Tuesday 17 October 2017

Battle of Portlaoise blamed on cuts and rural neglect

Senator John Whelan,Labour at Leinster House.Pic Tom Burke 15/11/12
Senator John Whelan,Labour at Leinster House.Pic Tom Burke 15/11/12
John Drennan

John Drennan

An astonishing two-hour brawl that took place on the main street of Portlaoise is symptomatic of the collapse of law and order in rural Ireland, Labour Senator John Whelan has claimed.

Though the row occurred on February 6, tensions remained high during subsequent court sittings last week.

The unprecedented brawl began inside Portlaoise courthouse before spreading down Main Street.

At least 60 people of both sexes and a number of diverse ethnic groupings were involved.

It took more than 20 gardai to quell the disturbance and traffic had to be diverted

Distressed schoolchildren and their parents also witnessed the event.

The affray began after the sentencing of three members of the Travelling community for a previous disturbance in Main Street that involved weaponry, including steel bars.

Tensions had been escalating all day between two factions involved in those court proceedings but worsened when other individuals who had nothing to do with the case also became involved.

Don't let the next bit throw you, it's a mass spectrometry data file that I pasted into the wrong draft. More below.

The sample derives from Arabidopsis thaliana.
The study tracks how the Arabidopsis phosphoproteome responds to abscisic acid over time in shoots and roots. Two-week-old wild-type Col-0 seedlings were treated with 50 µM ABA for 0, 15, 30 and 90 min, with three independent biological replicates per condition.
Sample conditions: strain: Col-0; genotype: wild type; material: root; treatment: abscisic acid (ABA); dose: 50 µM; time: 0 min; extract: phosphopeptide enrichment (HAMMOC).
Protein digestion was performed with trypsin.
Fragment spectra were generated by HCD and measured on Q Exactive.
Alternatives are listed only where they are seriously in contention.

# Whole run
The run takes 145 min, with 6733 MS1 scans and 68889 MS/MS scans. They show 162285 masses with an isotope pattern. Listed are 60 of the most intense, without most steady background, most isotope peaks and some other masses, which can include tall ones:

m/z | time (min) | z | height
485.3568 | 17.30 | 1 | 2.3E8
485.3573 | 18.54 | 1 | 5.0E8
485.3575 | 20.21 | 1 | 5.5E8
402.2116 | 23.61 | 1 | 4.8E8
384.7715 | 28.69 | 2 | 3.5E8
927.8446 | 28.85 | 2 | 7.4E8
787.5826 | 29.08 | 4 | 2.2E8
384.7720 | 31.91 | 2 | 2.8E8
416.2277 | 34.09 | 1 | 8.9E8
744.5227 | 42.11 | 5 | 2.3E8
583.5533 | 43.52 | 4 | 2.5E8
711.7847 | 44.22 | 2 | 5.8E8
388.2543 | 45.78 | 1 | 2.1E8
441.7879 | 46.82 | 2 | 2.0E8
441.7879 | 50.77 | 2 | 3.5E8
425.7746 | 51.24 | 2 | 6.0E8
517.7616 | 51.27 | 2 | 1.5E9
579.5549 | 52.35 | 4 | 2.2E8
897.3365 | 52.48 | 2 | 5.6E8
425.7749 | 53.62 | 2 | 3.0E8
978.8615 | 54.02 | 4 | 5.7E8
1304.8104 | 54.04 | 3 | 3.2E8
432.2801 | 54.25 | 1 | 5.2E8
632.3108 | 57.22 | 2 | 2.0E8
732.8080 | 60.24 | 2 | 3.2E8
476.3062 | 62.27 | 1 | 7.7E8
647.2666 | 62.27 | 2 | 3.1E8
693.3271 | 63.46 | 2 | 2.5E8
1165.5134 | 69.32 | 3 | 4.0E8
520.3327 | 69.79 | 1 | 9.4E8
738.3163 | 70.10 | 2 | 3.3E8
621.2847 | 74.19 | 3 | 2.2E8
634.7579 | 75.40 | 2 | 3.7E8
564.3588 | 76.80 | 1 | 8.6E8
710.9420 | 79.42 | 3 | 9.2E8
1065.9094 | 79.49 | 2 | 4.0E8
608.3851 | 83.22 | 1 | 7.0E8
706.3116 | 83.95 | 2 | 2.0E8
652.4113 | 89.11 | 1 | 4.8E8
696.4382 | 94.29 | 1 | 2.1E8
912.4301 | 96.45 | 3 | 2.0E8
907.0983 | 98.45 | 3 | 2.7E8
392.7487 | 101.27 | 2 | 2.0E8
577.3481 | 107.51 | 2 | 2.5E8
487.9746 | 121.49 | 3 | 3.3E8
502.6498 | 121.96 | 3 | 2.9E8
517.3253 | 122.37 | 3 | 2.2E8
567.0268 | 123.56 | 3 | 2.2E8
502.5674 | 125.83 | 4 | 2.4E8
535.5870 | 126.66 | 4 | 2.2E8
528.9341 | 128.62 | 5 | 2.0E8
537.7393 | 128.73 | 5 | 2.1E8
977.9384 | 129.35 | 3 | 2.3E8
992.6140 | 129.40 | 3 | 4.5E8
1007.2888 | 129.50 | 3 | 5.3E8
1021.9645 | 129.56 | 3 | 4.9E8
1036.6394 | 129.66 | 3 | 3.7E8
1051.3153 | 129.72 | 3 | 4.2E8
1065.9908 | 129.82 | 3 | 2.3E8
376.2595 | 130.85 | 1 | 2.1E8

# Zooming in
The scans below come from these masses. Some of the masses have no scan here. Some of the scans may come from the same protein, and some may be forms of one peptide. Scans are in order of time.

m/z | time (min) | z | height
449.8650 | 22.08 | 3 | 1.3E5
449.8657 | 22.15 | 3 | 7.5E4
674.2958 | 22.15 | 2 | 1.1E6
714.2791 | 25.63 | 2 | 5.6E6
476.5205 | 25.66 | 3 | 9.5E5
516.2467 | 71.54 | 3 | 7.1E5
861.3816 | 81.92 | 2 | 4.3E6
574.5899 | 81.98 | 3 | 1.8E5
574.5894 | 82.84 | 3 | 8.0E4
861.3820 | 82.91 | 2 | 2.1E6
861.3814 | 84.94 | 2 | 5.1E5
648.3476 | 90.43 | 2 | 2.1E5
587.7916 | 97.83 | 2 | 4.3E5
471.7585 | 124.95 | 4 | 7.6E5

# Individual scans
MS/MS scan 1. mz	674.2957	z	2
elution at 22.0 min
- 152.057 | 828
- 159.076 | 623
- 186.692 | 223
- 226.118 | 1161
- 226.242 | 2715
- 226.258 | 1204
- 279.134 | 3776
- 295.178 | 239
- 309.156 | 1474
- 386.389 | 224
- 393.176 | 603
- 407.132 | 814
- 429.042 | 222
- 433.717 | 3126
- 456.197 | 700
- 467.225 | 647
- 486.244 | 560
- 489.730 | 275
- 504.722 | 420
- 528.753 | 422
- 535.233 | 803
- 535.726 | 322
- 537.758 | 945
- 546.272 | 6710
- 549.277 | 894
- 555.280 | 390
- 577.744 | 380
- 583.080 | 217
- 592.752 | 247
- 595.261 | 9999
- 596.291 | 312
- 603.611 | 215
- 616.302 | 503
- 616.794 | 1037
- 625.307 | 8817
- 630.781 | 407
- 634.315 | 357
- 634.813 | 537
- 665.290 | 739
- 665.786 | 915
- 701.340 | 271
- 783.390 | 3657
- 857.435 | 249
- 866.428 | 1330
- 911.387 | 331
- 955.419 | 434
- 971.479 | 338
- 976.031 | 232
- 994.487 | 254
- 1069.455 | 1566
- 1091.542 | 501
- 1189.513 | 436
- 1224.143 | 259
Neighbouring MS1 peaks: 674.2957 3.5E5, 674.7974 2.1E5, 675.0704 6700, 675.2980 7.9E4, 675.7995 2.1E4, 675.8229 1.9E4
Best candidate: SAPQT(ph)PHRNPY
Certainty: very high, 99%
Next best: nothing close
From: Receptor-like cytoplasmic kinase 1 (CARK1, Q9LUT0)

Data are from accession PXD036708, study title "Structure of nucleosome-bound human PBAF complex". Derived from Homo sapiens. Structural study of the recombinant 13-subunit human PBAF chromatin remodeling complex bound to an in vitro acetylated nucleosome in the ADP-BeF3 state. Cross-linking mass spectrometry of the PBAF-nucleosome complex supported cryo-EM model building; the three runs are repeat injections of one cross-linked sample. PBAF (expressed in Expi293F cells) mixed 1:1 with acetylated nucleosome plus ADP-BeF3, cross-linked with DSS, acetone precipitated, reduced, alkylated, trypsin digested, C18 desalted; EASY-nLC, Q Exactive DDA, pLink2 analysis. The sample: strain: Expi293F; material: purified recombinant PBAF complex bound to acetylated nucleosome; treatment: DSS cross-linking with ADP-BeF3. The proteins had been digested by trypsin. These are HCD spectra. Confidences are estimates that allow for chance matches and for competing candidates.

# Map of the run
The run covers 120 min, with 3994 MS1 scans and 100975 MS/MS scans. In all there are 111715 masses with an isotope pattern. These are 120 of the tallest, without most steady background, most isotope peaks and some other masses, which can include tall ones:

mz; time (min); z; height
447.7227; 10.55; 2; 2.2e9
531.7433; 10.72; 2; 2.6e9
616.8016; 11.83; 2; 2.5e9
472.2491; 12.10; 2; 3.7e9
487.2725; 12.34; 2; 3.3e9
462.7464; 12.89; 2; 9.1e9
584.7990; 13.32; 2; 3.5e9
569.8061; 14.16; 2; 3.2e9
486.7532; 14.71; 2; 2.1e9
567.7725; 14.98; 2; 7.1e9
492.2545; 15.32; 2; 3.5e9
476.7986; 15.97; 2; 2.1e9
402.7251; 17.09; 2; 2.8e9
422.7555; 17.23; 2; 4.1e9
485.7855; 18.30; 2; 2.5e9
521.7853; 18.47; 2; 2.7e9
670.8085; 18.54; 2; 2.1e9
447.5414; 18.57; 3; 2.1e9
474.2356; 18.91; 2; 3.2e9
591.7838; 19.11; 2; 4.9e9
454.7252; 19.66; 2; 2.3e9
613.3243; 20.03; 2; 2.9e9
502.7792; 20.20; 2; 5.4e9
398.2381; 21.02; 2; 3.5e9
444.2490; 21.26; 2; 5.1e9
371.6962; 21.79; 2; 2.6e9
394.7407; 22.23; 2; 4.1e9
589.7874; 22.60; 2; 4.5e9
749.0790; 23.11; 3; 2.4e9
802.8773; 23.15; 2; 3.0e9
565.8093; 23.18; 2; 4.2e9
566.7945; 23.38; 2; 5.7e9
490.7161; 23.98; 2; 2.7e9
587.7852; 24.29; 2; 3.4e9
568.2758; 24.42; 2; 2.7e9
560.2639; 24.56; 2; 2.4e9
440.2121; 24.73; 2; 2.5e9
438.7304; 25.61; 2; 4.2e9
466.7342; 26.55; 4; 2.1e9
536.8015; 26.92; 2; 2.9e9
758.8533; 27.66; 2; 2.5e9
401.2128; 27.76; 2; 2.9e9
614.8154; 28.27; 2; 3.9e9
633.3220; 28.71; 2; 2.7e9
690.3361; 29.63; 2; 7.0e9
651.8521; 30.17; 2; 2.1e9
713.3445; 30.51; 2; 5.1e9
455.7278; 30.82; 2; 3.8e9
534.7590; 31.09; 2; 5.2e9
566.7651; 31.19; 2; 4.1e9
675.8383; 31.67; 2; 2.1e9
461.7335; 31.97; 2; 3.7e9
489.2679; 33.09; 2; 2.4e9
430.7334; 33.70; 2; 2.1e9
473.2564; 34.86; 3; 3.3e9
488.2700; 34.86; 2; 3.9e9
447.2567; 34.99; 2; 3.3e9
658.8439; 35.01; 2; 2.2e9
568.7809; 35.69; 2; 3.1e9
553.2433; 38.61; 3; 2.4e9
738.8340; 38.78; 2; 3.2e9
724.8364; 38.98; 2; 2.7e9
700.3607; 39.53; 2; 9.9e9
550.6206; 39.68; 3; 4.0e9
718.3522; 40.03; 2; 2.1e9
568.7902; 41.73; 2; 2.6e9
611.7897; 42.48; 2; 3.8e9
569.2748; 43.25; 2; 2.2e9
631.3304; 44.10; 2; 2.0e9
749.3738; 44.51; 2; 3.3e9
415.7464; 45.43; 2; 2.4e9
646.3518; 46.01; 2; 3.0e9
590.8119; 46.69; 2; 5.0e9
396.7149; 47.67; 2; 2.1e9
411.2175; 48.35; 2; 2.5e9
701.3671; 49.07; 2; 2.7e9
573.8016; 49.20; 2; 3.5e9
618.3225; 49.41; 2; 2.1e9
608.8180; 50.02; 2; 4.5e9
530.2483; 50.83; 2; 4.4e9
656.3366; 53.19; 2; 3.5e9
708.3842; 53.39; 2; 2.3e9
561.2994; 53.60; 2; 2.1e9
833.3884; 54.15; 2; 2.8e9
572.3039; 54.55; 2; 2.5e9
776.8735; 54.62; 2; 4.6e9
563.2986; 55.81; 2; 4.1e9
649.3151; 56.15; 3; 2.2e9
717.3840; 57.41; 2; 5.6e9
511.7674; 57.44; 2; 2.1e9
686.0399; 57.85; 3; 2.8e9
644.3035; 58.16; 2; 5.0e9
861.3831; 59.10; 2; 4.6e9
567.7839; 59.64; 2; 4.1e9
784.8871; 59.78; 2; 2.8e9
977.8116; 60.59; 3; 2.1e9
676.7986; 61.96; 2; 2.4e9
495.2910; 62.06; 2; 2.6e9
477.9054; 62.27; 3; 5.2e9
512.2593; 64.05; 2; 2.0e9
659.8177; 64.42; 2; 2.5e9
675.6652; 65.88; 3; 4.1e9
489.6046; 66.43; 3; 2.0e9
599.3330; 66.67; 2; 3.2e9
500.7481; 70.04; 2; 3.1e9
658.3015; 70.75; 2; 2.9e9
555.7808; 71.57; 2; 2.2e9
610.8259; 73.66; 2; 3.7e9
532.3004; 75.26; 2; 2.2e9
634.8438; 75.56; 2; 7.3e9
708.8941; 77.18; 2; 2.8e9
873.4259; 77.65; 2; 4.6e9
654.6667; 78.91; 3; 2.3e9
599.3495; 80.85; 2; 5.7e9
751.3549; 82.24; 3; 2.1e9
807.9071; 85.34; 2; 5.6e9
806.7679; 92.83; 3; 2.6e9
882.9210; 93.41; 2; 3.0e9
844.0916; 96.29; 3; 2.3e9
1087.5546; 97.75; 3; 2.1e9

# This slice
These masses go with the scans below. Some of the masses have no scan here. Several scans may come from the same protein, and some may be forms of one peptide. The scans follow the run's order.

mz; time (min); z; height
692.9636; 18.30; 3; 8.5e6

Residents and the Main Street traders association, Downtown Portlaoise, are furious over the brawl because they have been warning for some time that such a serious public order offence was inevitable. One local told the Sunday Independent: ''I saw one individual walking up the main street recently swinging a machete, it did not appear to be abnormal to be honest with you.''

One witness said of the riot: "It was unbelievable stuff, at one point two women with buggies were swinging at each other.''

"One gentleman tried to intervene and ended up being knocked into a large flower pot before things calmed down'', they added.

Labour Senator John Whelan claimed the fracas stemmed from: ''a typical tale of crime, cuts and the consequences of cuts in rural Ireland''.

In the wake of a series of courthouse closures across the county, the Portlaoise courthouse building - which dates back to 1782 - has become the central clearing house for criminal cases in Laois.

Since then, locals have complained in increasing numbers about the growth of sporadic violence, loitering, drug-use, drug-dealing, intimidation, the open consumption of alcohol and petty theft.

Portlaoise retailers, who in common with fellow traders across the country have suffered heavily during the recession, want the court to be moved from the high street.

Senator Whelan said: "In the light of this and other similar events it is no longer acceptable or safe to have this courthouse in the middle of Portlaoise, at the heart of the town's shopping and social district.''

Mr Whelan also noted: "The public are avoiding Main Street on the grounds that it is a no-go area.

"It represents a major crisis for Portlaoise retailers, it is like having the Central Circuit Court being relocated to Grafton Street,'' the senator said.

Sunday Independent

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